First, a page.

Welcome to This Is Me Thursdays! To read other posts in this series, click here. If you want to be involved, please email me for more details! Today, learn more about Alexandra Martin, someone I used to work with at one of my last jobs!
I met Alexandra a year or so ago at work, and I’m so glad we connected! She’s so kind, fun, genuine, fashionable, talented curious, funny and just a really good person. I really enjoyed getting to know her both personally and professionally, and it’s so cool to see all of the things she’s doing and accomplishing since we parted ways. She is just such an upbeat, honest and lovely person that I know you’ll relate to, so let’s dive into her answers! Check out what she’s been up to on her website and say hi to her on Instagram.
This Is Me: Alexandra Martin
Share a little about yourself and what you’re up to these days.
I’m Alexandra and I moved to Fargo in 2018 after graduation from Stephens College with a BFA in Fashion Communications. I came here when my then-boyfriend (now husband!) got a job opportunity and we decided to make the leap somewhere new together. We both had never even visited North Dakota before and were excited for the new adventure. Shortly after we moved, I was lucky enough to score a job as Fargo Monthly editor, a perfect gig for me since magazines have always been my desired career path. Now, I am the Editorial Director at Spotlight and it sure keeps me busy. I spend my days interviewing community members, coordinating photoshoots, managing my department, responding to so many emails and writing articles for Fargo Monthly, Design & Living Magazine, and Future Farmer.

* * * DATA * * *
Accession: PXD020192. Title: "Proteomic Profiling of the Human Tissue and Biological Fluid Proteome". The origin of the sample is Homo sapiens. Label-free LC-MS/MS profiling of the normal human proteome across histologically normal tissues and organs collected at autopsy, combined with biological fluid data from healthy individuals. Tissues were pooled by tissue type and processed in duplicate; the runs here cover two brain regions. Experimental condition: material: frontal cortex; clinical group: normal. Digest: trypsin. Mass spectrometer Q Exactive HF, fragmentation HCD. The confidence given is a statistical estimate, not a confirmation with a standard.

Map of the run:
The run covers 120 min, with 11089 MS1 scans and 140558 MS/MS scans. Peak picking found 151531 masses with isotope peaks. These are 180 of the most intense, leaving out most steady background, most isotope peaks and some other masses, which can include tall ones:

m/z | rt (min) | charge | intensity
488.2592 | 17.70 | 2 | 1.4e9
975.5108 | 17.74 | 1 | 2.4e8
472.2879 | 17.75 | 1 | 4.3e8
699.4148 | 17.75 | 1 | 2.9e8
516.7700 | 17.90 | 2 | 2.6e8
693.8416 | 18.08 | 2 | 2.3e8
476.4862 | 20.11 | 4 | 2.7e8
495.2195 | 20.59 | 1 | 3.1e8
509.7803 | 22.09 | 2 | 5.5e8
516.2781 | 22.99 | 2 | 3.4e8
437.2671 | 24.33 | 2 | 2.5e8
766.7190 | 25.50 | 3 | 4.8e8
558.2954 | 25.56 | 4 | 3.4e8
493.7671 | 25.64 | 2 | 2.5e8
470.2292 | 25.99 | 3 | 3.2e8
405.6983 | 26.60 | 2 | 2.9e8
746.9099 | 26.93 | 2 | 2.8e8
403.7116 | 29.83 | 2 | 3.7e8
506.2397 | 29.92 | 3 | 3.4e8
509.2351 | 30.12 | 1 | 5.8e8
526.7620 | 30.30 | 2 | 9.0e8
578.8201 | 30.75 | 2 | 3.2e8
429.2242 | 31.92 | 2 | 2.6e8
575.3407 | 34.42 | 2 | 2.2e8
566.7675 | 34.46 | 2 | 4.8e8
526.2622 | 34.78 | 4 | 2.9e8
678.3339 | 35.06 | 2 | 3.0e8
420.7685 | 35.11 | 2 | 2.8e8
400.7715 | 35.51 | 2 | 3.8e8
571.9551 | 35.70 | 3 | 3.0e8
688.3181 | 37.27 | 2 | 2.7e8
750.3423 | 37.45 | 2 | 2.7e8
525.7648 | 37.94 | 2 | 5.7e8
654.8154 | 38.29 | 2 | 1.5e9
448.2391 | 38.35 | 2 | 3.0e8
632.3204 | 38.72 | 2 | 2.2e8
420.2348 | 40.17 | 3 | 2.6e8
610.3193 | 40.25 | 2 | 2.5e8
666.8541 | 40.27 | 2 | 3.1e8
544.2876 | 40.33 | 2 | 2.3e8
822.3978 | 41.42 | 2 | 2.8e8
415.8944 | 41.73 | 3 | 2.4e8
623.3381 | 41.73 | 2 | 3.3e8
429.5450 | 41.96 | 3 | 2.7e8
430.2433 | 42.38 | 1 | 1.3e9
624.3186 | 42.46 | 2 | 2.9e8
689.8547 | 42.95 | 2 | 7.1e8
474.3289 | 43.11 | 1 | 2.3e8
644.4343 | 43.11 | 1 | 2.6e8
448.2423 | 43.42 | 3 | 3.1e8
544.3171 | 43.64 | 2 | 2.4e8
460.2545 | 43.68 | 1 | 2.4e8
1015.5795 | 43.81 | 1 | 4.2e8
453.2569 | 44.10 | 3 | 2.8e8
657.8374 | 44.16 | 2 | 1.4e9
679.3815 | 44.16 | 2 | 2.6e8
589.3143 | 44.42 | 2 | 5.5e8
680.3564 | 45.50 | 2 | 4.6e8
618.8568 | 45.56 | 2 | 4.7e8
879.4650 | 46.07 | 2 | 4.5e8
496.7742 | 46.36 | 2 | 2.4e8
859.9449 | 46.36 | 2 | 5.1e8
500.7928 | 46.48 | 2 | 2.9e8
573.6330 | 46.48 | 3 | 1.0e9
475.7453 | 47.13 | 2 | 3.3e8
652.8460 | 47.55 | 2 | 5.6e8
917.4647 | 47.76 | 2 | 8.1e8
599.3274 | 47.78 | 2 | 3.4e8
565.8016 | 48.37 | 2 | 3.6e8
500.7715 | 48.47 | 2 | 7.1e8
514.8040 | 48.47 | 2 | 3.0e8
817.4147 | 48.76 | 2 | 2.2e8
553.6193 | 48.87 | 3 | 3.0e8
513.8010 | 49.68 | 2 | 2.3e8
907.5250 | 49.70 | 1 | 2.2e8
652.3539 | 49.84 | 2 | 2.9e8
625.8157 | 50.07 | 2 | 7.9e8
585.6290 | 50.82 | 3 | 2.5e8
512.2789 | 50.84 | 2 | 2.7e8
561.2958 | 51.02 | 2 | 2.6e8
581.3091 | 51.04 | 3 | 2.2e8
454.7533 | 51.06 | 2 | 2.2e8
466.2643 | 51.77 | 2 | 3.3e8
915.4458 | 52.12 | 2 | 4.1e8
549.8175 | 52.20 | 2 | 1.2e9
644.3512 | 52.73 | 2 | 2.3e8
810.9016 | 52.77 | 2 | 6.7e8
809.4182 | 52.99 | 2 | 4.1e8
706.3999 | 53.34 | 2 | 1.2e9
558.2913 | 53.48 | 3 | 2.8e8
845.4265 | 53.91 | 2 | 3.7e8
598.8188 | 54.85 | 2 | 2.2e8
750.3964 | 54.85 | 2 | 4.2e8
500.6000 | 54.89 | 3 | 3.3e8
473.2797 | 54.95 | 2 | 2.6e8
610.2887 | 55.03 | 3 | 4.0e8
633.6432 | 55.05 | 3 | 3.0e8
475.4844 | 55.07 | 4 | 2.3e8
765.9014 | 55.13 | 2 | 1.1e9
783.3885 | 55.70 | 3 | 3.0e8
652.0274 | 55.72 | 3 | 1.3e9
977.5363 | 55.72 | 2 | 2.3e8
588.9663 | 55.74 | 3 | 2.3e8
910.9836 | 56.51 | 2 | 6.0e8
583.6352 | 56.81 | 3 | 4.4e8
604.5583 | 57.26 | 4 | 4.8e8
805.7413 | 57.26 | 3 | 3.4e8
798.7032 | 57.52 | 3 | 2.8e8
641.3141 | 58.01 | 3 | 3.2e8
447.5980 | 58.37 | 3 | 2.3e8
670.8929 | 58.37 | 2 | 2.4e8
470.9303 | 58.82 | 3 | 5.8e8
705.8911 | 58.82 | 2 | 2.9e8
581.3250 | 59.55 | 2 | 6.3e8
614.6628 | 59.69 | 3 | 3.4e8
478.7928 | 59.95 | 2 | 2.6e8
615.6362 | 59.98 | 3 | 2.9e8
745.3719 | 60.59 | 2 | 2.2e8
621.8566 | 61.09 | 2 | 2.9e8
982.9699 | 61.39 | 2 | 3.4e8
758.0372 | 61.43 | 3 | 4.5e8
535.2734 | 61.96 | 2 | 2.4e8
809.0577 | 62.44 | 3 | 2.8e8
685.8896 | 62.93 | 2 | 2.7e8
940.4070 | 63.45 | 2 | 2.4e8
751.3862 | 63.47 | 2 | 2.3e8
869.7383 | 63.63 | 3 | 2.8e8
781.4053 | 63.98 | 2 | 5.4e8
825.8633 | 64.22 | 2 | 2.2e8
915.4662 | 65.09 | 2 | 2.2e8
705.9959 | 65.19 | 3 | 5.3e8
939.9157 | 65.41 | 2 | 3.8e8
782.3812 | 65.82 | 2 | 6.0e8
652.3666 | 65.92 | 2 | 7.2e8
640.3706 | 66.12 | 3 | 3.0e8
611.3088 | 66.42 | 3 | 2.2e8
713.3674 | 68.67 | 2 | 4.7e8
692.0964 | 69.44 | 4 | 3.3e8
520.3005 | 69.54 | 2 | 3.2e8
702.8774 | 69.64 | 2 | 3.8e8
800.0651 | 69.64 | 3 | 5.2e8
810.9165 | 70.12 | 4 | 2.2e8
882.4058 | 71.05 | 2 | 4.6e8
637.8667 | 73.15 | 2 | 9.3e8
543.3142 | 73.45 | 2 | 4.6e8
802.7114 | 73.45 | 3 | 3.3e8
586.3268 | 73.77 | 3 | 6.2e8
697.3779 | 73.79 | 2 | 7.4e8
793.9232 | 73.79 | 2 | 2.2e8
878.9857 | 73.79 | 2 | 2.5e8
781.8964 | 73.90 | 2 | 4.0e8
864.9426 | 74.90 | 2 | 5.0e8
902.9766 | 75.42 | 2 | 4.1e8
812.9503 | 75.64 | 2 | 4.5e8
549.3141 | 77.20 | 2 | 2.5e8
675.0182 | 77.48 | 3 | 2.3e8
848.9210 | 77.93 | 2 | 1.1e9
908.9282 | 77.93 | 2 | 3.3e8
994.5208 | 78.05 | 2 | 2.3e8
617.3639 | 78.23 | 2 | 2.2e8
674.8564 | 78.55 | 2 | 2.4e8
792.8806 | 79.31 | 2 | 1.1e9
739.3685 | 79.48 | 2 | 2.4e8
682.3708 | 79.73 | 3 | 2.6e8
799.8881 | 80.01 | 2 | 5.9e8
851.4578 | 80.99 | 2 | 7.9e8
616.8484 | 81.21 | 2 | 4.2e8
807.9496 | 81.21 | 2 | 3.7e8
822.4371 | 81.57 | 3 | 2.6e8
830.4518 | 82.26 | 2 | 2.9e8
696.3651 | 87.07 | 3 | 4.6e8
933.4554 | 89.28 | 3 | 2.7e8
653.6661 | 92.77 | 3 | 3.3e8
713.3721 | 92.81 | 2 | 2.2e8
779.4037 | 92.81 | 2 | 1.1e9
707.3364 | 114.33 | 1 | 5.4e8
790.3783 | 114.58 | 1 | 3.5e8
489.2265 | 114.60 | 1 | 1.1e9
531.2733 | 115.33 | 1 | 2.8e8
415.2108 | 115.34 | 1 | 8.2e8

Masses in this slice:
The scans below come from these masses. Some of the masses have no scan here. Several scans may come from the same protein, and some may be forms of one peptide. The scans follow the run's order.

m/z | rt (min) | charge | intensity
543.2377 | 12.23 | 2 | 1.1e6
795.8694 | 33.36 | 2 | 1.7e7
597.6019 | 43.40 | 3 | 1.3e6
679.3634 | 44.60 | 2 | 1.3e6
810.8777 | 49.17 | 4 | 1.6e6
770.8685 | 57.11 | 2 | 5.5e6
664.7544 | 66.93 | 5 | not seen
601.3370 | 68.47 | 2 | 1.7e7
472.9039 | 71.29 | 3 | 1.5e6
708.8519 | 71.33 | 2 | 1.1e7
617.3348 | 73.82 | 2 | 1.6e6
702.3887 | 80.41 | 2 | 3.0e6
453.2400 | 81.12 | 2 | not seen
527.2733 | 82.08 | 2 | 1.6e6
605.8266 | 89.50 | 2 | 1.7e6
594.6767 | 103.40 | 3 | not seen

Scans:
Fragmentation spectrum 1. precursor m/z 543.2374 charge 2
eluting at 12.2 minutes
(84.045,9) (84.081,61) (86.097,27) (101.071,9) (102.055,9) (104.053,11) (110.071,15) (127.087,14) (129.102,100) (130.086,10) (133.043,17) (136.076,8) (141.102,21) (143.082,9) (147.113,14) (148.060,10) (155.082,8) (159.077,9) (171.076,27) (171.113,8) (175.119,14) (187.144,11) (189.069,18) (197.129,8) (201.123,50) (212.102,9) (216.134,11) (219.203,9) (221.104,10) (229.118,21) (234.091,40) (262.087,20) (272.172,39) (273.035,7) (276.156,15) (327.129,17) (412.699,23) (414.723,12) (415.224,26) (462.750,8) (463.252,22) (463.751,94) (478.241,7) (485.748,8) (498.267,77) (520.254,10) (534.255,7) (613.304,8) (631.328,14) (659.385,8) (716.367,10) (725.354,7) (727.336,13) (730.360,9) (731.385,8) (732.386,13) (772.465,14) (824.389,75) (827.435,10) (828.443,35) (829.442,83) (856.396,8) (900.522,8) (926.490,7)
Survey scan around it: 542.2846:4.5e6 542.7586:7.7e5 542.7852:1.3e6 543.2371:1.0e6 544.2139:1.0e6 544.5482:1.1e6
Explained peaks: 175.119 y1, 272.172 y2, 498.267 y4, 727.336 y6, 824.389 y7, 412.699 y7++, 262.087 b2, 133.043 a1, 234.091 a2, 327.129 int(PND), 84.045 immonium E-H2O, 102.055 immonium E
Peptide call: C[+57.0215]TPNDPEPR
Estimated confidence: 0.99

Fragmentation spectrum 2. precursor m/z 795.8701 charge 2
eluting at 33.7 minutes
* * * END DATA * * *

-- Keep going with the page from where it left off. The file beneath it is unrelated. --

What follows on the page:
Outside of work, I’m planning my wedding, which has been majorly interrupted by COVID. We optimistically moved our June wedding to September to be a small ceremony in Italy, where we had our honeymoon booked, but as Europe has kept its borders closed, we had to move the wedding date AGAIN to 2021. We are having fun planning every detail and having a wedding that I only ever dreamed of. We did go ahead and get legally married quietly with our families, because darn-it we wanted to be married already!